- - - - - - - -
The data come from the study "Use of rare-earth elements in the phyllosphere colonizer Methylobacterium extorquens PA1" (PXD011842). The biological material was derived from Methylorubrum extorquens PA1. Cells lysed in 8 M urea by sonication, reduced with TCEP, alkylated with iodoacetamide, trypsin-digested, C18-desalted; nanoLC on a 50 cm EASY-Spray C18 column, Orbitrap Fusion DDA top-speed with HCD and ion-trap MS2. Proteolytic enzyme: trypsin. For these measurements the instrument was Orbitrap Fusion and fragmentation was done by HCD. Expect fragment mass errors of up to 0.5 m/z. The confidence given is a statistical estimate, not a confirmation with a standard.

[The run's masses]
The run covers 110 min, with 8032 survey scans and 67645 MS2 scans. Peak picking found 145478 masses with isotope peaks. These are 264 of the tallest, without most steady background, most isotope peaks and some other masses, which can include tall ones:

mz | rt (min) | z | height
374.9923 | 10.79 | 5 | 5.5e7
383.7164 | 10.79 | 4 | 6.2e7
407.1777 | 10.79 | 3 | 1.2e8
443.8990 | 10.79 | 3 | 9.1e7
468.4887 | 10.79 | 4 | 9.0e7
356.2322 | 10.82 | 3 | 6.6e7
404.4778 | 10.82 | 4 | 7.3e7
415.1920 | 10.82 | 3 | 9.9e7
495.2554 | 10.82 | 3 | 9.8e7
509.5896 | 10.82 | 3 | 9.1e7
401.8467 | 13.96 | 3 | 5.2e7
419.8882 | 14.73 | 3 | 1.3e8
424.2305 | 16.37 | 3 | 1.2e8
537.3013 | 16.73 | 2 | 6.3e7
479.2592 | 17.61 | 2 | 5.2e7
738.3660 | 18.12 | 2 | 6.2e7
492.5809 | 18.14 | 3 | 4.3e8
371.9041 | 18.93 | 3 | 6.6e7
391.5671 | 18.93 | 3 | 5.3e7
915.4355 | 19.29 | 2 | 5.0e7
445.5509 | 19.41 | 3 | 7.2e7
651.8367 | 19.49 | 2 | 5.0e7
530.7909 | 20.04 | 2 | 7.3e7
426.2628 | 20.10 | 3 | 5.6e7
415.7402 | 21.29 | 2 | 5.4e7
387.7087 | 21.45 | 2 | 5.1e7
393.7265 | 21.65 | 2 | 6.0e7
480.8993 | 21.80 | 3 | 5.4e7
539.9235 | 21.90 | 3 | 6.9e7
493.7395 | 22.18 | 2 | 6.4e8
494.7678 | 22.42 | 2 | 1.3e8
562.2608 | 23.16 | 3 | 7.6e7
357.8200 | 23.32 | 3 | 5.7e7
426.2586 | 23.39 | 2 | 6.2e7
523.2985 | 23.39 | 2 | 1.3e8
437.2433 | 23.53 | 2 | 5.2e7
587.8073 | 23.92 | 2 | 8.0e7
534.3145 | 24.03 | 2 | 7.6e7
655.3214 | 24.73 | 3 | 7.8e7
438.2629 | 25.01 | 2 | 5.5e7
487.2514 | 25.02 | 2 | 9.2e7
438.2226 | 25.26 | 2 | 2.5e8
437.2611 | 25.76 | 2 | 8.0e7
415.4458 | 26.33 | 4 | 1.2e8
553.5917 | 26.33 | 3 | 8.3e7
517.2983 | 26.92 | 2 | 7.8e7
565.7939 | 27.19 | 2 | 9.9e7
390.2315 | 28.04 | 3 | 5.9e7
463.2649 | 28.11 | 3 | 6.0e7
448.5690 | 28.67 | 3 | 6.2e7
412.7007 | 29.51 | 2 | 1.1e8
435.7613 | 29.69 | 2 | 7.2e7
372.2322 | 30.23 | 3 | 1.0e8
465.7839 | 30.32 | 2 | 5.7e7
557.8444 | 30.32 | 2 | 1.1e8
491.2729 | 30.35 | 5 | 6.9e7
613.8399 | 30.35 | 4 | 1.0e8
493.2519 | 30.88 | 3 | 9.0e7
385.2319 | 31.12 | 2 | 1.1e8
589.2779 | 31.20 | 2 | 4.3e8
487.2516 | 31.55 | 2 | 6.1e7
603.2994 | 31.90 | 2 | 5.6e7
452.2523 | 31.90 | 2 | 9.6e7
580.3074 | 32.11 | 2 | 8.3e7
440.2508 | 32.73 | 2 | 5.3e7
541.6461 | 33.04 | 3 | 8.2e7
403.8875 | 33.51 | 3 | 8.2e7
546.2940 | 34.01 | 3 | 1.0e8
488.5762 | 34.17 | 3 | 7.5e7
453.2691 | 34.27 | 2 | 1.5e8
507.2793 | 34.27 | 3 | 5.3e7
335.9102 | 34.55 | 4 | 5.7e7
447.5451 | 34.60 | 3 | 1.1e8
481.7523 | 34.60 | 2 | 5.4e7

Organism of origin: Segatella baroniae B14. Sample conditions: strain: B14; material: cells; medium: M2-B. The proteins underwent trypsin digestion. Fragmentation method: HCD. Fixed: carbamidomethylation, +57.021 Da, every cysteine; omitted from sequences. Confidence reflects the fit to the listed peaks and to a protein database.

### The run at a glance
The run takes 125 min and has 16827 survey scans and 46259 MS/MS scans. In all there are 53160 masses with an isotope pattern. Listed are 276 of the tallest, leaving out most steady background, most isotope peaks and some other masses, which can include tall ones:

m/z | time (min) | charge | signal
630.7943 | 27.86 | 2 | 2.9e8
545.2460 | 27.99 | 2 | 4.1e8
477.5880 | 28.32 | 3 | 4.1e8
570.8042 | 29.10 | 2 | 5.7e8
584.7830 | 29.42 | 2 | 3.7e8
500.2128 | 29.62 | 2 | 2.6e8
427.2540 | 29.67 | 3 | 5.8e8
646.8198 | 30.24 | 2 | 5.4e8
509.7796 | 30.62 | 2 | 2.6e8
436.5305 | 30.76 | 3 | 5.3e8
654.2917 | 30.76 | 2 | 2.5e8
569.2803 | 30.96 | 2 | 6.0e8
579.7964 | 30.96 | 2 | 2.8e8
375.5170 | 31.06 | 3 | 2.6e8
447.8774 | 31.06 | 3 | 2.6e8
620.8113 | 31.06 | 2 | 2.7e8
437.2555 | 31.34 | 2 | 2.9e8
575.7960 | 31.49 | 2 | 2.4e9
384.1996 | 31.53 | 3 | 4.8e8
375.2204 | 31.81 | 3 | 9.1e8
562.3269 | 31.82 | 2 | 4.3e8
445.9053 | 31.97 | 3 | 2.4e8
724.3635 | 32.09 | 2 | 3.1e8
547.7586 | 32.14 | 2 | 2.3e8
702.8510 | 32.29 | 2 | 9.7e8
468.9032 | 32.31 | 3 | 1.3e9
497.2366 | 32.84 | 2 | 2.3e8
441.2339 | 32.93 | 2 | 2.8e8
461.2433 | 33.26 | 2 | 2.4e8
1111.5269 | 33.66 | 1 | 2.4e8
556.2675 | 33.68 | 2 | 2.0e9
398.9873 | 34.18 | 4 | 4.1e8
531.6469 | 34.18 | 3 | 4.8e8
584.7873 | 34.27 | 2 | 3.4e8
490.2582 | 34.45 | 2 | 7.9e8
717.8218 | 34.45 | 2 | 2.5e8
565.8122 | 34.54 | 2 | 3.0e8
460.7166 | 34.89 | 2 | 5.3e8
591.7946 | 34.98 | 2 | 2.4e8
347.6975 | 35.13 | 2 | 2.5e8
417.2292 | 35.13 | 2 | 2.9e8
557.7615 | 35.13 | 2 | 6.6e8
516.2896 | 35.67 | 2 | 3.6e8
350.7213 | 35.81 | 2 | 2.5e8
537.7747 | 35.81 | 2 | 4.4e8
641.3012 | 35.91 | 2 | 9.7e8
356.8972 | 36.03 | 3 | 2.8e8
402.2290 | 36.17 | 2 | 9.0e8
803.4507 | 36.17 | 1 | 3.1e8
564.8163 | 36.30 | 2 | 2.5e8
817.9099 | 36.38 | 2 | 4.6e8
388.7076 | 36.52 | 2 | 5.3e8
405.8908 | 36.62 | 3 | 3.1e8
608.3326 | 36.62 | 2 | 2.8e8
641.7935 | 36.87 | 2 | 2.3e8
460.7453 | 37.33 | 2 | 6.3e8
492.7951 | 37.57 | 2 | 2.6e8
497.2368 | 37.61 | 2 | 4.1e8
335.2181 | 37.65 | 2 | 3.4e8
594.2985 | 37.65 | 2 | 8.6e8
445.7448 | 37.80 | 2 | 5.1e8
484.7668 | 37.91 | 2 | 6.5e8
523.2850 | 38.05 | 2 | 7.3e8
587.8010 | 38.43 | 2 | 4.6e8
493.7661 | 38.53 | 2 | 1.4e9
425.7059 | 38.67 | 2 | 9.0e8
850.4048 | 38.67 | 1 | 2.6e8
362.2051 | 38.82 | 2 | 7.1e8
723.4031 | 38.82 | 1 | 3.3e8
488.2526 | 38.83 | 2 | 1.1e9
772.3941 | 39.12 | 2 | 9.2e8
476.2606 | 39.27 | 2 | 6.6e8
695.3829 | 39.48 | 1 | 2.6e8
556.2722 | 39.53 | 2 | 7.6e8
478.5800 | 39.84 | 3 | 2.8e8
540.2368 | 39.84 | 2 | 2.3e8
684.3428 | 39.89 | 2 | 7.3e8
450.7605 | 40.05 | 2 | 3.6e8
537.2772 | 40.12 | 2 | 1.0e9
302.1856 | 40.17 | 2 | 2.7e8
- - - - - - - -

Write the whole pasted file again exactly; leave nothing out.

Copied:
The data come from the study "Use of rare-earth elements in the phyllosphere colonizer Methylobacterium extorquens PA1" (PXD011842). The biological material was derived from Methylorubrum extorquens PA1. Cells lysed in 8 M urea by sonication, reduced with TCEP, alkylated with iodoacetamide, trypsin-digested, C18-desalted; nanoLC on a 50 cm EASY-Spray C18 column, Orbitrap Fusion DDA top-speed with HCD and ion-trap MS2. Proteolytic enzyme: trypsin. For these measurements the instrument was Orbitrap Fusion and fragmentation was done by HCD. Expect fragment mass errors of up to 0.5 m/z. The confidence given is a statistical estimate, not a confirmation with a standard.

[The run's masses]
The run covers 110 min, with 8032 survey scans and 67645 MS2 scans. Peak picking found 145478 masses with isotope peaks. These are 264 of the tallest, without most steady background, most isotope peaks and some other masses, which can include tall ones:

mz | rt (min) | z | height
374.9923 | 10.79 | 5 | 5.5e7
383.7164 | 10.79 | 4 | 6.2e7
407.1777 | 10.79 | 3 | 1.2e8
443.8990 | 10.79 | 3 | 9.1e7
468.4887 | 10.79 | 4 | 9.0e7
356.2322 | 10.82 | 3 | 6.6e7
404.4778 | 10.82 | 4 | 7.3e7
415.1920 | 10.82 | 3 | 9.9e7
495.2554 | 10.82 | 3 | 9.8e7
509.5896 | 10.82 | 3 | 9.1e7
401.8467 | 13.96 | 3 | 5.2e7
419.8882 | 14.73 | 3 | 1.3e8
424.2305 | 16.37 | 3 | 1.2e8
537.3013 | 16.73 | 2 | 6.3e7
479.2592 | 17.61 | 2 | 5.2e7
738.3660 | 18.12 | 2 | 6.2e7
492.5809 | 18.14 | 3 | 4.3e8
371.9041 | 18.93 | 3 | 6.6e7
391.5671 | 18.93 | 3 | 5.3e7
915.4355 | 19.29 | 2 | 5.0e7
445.5509 | 19.41 | 3 | 7.2e7
651.8367 | 19.49 | 2 | 5.0e7
530.7909 | 20.04 | 2 | 7.3e7
426.2628 | 20.10 | 3 | 5.6e7
415.7402 | 21.29 | 2 | 5.4e7
387.7087 | 21.45 | 2 | 5.1e7
393.7265 | 21.65 | 2 | 6.0e7
480.8993 | 21.80 | 3 | 5.4e7
539.9235 | 21.90 | 3 | 6.9e7
493.7395 | 22.18 | 2 | 6.4e8
494.7678 | 22.42 | 2 | 1.3e8
562.2608 | 23.16 | 3 | 7.6e7
357.8200 | 23.32 | 3 | 5.7e7
426.2586 | 23.39 | 2 | 6.2e7
523.2985 | 23.39 | 2 | 1.3e8
437.2433 | 23.53 | 2 | 5.2e7
587.8073 | 23.92 | 2 | 8.0e7
534.3145 | 24.03 | 2 | 7.6e7
655.3214 | 24.73 | 3 | 7.8e7
438.2629 | 25.01 | 2 | 5.5e7
487.2514 | 25.02 | 2 | 9.2e7
438.2226 | 25.26 | 2 | 2.5e8
437.2611 | 25.76 | 2 | 8.0e7
415.4458 | 26.33 | 4 | 1.2e8
553.5917 | 26.33 | 3 | 8.3e7
517.2983 | 26.92 | 2 | 7.8e7
565.7939 | 27.19 | 2 | 9.9e7
390.2315 | 28.04 | 3 | 5.9e7
463.2649 | 28.11 | 3 | 6.0e7
448.5690 | 28.67 | 3 | 6.2e7
412.7007 | 29.51 | 2 | 1.1e8
435.7613 | 29.69 | 2 | 7.2e7
372.2322 | 30.23 | 3 | 1.0e8
465.7839 | 30.32 | 2 | 5.7e7
557.8444 | 30.32 | 2 | 1.1e8
491.2729 | 30.35 | 5 | 6.9e7
613.8399 | 30.35 | 4 | 1.0e8
493.2519 | 30.88 | 3 | 9.0e7
385.2319 | 31.12 | 2 | 1.1e8
589.2779 | 31.20 | 2 | 4.3e8
487.2516 | 31.55 | 2 | 6.1e7
603.2994 | 31.90 | 2 | 5.6e7
452.2523 | 31.90 | 2 | 9.6e7
580.3074 | 32.11 | 2 | 8.3e7
440.2508 | 32.73 | 2 | 5.3e7
541.6461 | 33.04 | 3 | 8.2e7
403.8875 | 33.51 | 3 | 8.2e7
546.2940 | 34.01 | 3 | 1.0e8
488.5762 | 34.17 | 3 | 7.5e7
453.2691 | 34.27 | 2 | 1.5e8
507.2793 | 34.27 | 3 | 5.3e7
335.9102 | 34.55 | 4 | 5.7e7
447.5451 | 34.60 | 3 | 1.1e8
481.7523 | 34.60 | 2 | 5.4e7

Organism of origin: Segatella baroniae B14. Sample conditions: strain: B14; material: cells; medium: M2-B. The proteins underwent trypsin digestion. Fragmentation method: HCD. Fixed: carbamidomethylation, +57.021 Da, every cysteine; omitted from sequences. Confidence reflects the fit to the listed peaks and to a protein database.

### The run at a glance
The run takes 125 min and has 16827 survey scans and 46259 MS/MS scans. In all there are 53160 masses with an isotope pattern. Listed are 276 of the tallest, leaving out most steady background, most isotope peaks and some other masses, which can include tall ones:

m/z | time (min) | charge | signal
630.7943 | 27.86 | 2 | 2.9e8
545.2460 | 27.99 | 2 | 4.1e8
477.5880 | 28.32 | 3 | 4.1e8
570.8042 | 29.10 | 2 | 5.7e8
584.7830 | 29.42 | 2 | 3.7e8
500.2128 | 29.62 | 2 | 2.6e8
427.2540 | 29.67 | 3 | 5.8e8
646.8198 | 30.24 | 2 | 5.4e8
509.7796 | 30.62 | 2 | 2.6e8
436.5305 | 30.76 | 3 | 5.3e8
654.2917 | 30.76 | 2 | 2.5e8
569.2803 | 30.96 | 2 | 6.0e8
579.7964 | 30.96 | 2 | 2.8e8
375.5170 | 31.06 | 3 | 2.6e8
447.8774 | 31.06 | 3 | 2.6e8
620.8113 | 31.06 | 2 | 2.7e8
437.2555 | 31.34 | 2 | 2.9e8
575.7960 | 31.49 | 2 | 2.4e9
384.1996 | 31.53 | 3 | 4.8e8
375.2204 | 31.81 | 3 | 9.1e8
562.3269 | 31.82 | 2 | 4.3e8
445.9053 | 31.97 | 3 | 2.4e8
724.3635 | 32.09 | 2 | 3.1e8
547.7586 | 32.14 | 2 | 2.3e8
702.8510 | 32.29 | 2 | 9.7e8
468.9032 | 32.31 | 3 | 1.3e9
497.2366 | 32.84 | 2 | 2.3e8
441.2339 | 32.93 | 2 | 2.8e8
461.2433 | 33.26 | 2 | 2.4e8
1111.5269 | 33.66 | 1 | 2.4e8
556.2675 | 33.68 | 2 | 2.0e9
398.9873 | 34.18 | 4 | 4.1e8
531.6469 | 34.18 | 3 | 4.8e8
584.7873 | 34.27 | 2 | 3.4e8
490.2582 | 34.45 | 2 | 7.9e8
717.8218 | 34.45 | 2 | 2.5e8
565.8122 | 34.54 | 2 | 3.0e8
460.7166 | 34.89 | 2 | 5.3e8
591.7946 | 34.98 | 2 | 2.4e8
347.6975 | 35.13 | 2 | 2.5e8
417.2292 | 35.13 | 2 | 2.9e8
557.7615 | 35.13 | 2 | 6.6e8
516.2896 | 35.67 | 2 | 3.6e8
350.7213 | 35.81 | 2 | 2.5e8
537.7747 | 35.81 | 2 | 4.4e8
641.3012 | 35.91 | 2 | 9.7e8
356.8972 | 36.03 | 3 | 2.8e8
402.2290 | 36.17 | 2 | 9.0e8
803.4507 | 36.17 | 1 | 3.1e8
564.8163 | 36.30 | 2 | 2.5e8
817.9099 | 36.38 | 2 | 4.6e8
388.7076 | 36.52 | 2 | 5.3e8
405.8908 | 36.62 | 3 | 3.1e8
608.3326 | 36.62 | 2 | 2.8e8
641.7935 | 36.87 | 2 | 2.3e8
460.7453 | 37.33 | 2 | 6.3e8
492.7951 | 37.57 | 2 | 2.6e8
497.2368 | 37.61 | 2 | 4.1e8
335.2181 | 37.65 | 2 | 3.4e8
594.2985 | 37.65 | 2 | 8.6e8
445.7448 | 37.80 | 2 | 5.1e8
484.7668 | 37.91 | 2 | 6.5e8
523.2850 | 38.05 | 2 | 7.3e8
587.8010 | 38.43 | 2 | 4.6e8
493.7661 | 38.53 | 2 | 1.4e9
425.7059 | 38.67 | 2 | 9.0e8
850.4048 | 38.67 | 1 | 2.6e8
362.2051 | 38.82 | 2 | 7.1e8
723.4031 | 38.82 | 1 | 3.3e8
488.2526 | 38.83 | 2 | 1.1e9
772.3941 | 39.12 | 2 | 9.2e8
476.2606 | 39.27 | 2 | 6.6e8
695.3829 | 39.48 | 1 | 2.6e8
556.2722 | 39.53 | 2 | 7.6e8
478.5800 | 39.84 | 3 | 2.8e8
540.2368 | 39.84 | 2 | 2.3e8
684.3428 | 39.89 | 2 | 7.3e8
450.7605 | 40.05 | 2 | 3.6e8
537.2772 | 40.12 | 2 | 1.0e9
302.1856 | 40.17 | 2 | 2.7e8